05:27 On the lower right is a Werth and star silver stain, which demonstrates easily many of the H.

    05:33 Pylori organisms colonizing the surface of regenerative gastric epithelium.

    05:38 So how do we know all this? It's actually been very difficult to demonstrate because Helicobacter pylori is so ubiquitous.

    05:46 The link between the organisms presence in the stomach and the development of gastritis or acid-based disease was more definitively demonstrated by Dr. Barry Marshall, one of two researchers; physicians who studied the link.

    06:03 Dr. Marshall, very committed to his science and very committed to demonstrating the link drank a flask of active Helicobacter pylori and then charted the development in himself of peptic ulcer disease.

    06:17 When neutralizing the acid, his disease started to improve.

    06:21 So as close as was possible, using himself as a test subject, he demonstrated Koch's postulates and definitively demonstrated the link between the organism and gastritis.

    06:32 Once that was demonstrated, it was then easier to demonstrate the secondary risks for gastric and duodenal ulcers.

    06:39 And then the chronic atrophic gastritis further down putting patients at risk for known complications of gastric adenocarcinomas and the low-grade gastric malignant lymphoma's.

    06:51 So without drinking our own flask of Helicobacter pylori, how can we demonstrate the presence of the organism present within ourselves as a risk factor for developing peptic ulcer disease? One mechanism is to use the Campylobacter like organism test; the CLO test.

    07:10 Helicobacter pylori shares many cell wall components similar to Campylobacter and thus one can test for those components with an antibody reaction. Also, serologic tests exists.

    07:24 Remembering again, that an immune reaction does occur to the Helicobacter pylori infection along with antibody production.

    07:32 However, the most common mechanisms to demonstrate Helicobacter pylori are a radiolabeled urea breath test and a stool antigen test.

    07:41 The stool antigen test; again, fluorescent antibody reaction against antigens expressed by the Helicobacter wall.

    07:49 The radiolabeled urea breath test incorporates its presence of urease to demonstrate positivity.

    07:56 The patient drinks radiolabeled carbon-14 urea and as the patient undergoes normal processing by the Helicobacter and urease, it delivers carbon dioxide and ammonia.

    08:11 The ammonia stays, the carbon dioxide is exhaled and can be measured.

    08:16 So if one exhales, you know, radiolabeled carbon from carbon dioxide, then the patient most likely has active Helicobacter pylori in their stomach.

    08:27 So, once that has been demonstrated and the patient has either early onset or very active peptic ulcer disease and gastritis, what can one do? And there are multiple triple drug regimens that have been recommended.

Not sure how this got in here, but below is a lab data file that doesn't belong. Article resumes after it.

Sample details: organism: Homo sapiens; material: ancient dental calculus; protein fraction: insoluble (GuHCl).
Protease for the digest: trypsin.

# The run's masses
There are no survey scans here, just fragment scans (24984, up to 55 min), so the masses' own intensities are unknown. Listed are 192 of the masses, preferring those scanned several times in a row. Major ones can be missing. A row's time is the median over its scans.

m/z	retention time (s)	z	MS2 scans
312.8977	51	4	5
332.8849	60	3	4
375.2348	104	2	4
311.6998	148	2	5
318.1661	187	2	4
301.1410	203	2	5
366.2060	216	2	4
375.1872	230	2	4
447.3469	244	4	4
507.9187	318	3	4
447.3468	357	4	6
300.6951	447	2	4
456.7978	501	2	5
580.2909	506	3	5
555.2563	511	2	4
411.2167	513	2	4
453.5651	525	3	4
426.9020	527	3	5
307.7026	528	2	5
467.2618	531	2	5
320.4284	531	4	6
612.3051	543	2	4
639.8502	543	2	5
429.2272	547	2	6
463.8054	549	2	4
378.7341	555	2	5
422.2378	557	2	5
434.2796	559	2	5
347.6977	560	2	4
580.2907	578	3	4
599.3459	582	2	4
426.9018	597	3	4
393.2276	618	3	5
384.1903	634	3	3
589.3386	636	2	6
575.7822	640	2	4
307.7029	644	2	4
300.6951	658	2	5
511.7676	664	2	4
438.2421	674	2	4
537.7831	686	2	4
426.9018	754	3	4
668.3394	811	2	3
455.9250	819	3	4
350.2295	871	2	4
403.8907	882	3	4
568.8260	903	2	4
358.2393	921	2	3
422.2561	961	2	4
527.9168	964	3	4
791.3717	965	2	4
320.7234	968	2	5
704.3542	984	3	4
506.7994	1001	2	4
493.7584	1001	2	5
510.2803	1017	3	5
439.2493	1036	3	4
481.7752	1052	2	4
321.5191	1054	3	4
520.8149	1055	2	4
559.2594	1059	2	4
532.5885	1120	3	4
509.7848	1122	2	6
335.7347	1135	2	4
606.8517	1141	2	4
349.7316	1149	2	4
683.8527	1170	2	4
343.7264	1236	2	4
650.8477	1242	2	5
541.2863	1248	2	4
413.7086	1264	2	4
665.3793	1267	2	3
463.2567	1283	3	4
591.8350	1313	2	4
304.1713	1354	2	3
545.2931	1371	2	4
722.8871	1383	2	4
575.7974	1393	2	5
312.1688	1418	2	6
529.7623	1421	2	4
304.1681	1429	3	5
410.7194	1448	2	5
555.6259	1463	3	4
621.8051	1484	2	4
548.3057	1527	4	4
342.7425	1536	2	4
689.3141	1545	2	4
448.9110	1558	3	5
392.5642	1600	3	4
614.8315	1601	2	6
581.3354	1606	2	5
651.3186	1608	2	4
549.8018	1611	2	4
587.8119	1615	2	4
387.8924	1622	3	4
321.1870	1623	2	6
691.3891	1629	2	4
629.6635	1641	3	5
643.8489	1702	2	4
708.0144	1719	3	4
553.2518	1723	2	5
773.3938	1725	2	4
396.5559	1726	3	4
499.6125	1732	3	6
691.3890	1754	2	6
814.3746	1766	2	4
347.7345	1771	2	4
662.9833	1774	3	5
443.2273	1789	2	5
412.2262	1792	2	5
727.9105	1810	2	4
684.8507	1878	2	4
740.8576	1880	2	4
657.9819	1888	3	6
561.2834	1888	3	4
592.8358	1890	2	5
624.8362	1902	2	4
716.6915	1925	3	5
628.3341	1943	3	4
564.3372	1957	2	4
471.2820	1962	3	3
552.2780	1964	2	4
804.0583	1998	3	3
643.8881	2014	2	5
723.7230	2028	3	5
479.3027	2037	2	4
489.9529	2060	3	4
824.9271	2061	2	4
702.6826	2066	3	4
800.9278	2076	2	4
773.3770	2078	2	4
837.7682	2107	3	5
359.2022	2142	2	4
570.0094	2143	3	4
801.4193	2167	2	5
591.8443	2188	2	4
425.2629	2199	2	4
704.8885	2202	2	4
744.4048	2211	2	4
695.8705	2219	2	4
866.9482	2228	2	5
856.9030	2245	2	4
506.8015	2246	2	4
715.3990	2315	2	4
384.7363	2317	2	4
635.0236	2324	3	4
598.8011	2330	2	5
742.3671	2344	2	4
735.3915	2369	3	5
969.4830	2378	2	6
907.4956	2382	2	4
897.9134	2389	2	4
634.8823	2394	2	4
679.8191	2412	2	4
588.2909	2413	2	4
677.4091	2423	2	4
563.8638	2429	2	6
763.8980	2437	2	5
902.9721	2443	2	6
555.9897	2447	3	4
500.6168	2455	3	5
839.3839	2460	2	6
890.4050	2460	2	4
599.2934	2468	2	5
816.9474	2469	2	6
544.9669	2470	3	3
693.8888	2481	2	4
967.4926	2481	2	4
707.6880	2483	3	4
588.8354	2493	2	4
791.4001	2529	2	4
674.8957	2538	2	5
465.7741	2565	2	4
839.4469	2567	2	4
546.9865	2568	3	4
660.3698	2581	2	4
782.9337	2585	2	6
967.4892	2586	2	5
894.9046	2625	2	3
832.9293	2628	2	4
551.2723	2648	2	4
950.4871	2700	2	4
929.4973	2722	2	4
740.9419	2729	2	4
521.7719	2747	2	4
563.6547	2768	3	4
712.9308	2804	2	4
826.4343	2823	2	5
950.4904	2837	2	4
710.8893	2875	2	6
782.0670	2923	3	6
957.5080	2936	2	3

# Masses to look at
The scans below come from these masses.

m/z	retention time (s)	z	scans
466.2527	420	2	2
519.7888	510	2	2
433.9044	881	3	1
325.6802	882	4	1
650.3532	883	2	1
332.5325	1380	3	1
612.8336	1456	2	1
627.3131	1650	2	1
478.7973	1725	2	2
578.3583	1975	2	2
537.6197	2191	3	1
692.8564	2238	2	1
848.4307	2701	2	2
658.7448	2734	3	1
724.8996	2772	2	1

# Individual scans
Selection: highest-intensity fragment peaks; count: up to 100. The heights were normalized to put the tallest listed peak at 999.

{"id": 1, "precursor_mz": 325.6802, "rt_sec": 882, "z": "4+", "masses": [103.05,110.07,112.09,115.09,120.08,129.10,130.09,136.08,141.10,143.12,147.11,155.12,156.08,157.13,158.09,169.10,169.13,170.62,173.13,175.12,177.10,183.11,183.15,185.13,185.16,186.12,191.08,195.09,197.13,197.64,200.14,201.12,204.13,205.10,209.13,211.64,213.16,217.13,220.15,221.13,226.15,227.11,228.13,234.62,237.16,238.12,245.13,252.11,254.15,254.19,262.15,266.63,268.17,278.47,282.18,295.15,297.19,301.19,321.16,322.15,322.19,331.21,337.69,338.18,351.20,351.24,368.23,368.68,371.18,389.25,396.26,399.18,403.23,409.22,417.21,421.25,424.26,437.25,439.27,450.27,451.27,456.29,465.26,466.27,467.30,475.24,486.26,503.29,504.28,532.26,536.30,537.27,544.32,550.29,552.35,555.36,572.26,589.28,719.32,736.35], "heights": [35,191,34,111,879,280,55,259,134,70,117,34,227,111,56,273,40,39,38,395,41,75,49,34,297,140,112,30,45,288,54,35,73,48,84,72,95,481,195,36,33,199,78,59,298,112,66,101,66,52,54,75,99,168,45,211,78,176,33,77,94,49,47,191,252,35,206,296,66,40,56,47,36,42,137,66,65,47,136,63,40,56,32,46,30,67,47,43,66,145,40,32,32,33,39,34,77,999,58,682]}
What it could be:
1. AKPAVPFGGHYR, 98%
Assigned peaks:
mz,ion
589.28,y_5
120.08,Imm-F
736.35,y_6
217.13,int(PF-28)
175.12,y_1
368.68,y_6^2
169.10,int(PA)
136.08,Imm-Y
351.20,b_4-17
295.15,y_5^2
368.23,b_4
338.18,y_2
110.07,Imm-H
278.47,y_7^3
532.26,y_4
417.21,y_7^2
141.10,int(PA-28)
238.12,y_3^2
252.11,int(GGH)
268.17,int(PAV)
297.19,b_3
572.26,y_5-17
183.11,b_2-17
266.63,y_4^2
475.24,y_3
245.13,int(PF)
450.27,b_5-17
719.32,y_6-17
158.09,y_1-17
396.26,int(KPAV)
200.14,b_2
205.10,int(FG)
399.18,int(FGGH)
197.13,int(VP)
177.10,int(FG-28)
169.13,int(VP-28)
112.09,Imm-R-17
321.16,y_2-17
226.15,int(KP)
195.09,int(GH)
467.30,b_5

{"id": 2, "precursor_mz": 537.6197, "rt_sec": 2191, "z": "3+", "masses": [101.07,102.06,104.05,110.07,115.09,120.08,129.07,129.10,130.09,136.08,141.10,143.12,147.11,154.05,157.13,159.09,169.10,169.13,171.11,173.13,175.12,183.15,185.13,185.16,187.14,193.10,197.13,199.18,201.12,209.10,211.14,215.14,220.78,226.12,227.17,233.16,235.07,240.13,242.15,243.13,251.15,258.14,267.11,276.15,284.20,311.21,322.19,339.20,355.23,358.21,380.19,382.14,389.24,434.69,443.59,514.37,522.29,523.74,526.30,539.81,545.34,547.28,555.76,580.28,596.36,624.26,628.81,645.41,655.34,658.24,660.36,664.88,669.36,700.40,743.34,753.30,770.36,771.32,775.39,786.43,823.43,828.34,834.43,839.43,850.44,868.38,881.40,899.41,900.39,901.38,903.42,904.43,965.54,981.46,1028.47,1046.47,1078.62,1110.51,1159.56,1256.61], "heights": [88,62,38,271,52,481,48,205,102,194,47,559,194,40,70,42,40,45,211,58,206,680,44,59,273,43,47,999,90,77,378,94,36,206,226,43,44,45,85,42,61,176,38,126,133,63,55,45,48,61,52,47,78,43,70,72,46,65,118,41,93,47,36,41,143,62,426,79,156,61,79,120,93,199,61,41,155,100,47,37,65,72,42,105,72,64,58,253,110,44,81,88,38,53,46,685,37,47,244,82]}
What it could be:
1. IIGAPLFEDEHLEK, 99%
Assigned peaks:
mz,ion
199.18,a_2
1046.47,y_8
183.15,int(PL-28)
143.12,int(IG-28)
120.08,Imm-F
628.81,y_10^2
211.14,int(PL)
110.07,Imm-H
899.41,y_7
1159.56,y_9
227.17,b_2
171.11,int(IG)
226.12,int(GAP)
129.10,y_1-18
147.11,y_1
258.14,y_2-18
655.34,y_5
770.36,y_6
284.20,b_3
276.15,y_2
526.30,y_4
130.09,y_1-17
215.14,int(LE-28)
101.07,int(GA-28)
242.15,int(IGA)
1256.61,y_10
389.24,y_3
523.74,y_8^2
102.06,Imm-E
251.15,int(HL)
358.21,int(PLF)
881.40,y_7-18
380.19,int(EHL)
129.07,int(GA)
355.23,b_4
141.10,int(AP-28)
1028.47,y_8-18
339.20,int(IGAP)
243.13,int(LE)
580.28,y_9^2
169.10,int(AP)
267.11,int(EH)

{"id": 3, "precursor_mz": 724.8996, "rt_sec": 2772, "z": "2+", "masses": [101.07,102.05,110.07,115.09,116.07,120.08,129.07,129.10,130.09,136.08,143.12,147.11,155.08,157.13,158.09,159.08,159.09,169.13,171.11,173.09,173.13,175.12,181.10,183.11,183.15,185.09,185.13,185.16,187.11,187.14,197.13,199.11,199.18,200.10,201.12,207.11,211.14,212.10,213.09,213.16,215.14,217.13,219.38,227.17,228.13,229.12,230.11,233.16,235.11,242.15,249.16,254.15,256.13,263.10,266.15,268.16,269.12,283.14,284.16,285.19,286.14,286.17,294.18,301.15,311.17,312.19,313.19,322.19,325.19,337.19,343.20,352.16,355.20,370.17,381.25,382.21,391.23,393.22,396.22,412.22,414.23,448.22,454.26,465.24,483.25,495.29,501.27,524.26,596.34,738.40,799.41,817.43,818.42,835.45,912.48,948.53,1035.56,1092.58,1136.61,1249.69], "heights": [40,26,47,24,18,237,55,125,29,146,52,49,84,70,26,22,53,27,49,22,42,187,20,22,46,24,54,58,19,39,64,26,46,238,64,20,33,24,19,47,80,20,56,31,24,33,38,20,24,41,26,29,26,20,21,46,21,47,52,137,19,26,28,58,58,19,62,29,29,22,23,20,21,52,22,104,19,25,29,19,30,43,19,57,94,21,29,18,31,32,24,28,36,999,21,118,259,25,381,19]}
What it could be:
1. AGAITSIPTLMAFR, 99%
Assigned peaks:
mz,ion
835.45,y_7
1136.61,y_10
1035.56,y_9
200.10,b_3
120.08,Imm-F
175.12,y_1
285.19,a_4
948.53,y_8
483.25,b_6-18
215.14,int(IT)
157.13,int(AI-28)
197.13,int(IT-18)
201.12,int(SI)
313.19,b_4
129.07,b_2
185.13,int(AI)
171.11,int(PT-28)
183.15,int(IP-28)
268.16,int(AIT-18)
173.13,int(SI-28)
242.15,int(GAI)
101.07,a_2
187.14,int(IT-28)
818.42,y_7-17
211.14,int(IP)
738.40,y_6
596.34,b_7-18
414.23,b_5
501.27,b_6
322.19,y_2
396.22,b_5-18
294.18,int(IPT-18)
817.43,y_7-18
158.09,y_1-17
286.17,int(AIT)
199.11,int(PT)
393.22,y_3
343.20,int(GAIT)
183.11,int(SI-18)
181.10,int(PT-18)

08:40 Triple drug meaning that a single agent and a single focus of therapy is not sufficient.

    08:48 One can't just neutralize the acid to improve. One also has to treat the organism.

    08:54 So the first combination which you see here; combination of a bismuth containing product, along with metronidazole; an antibiotic to cover anaerobes, and either amoxicillin or tetracycline has partial success.

    09:09 The similar combination of the bismuth salt with ranitidine and clarithromycin, also partial success. But the most definitively successful regimen is this one here.

    09:19 Combining amoxicillin with clarithromycin and a proton pump inhibitor, something such as omeprazole.

    09:27 However, this regimen needs to be conducted for more than several weeks along with modification of dietary regimen, rest, relaxation, the whole 9 yards.

    09:38 So Helicobacter pylori is not our friend.

    09:43 Unfortunately, it's quite ubiquitous and if one has it and unfortunately as one gets older, one likely does.

    09:50 There is an increased risk for peptic ulcer disease, gastritis and the secondary complications of malignancies.

    09:58 To avoid that, eat well and eat healthy.

    About the Lecture

    The lecture Helicobacter Pylori by Sean Elliott, MD is from the course Bacteria.

    Included Quiz Questions

    1. Silver stain
    2. Hematoxylin and eosin stain
    3. Gram stain
    4. Romanowsky stain
    5. Periodic acid-Schiff stain
    1. Flagella
    2. Cell wall
    3. Cell membrane
    4. Cilia
    5. Pseudopodia
    1. Campylobacter jejuni
    2. Salmonella typhi
    3. Staphylococcus aureus
    4. Streptococcus pyogenes
    5. Proteus mirabilis
    1. Urease
    2. Hydroxylase
    3. Oxidase
    4. Catalase
    5. Lipase
    1. Urea breath test
    2. Campylobacter-like organism (CLO) test
    3. Antinuclear antibody test
    4. Stool antigen test

    Author of lecture Helicobacter Pylori

     Sean Elliott, MD

    Sean Elliott, MD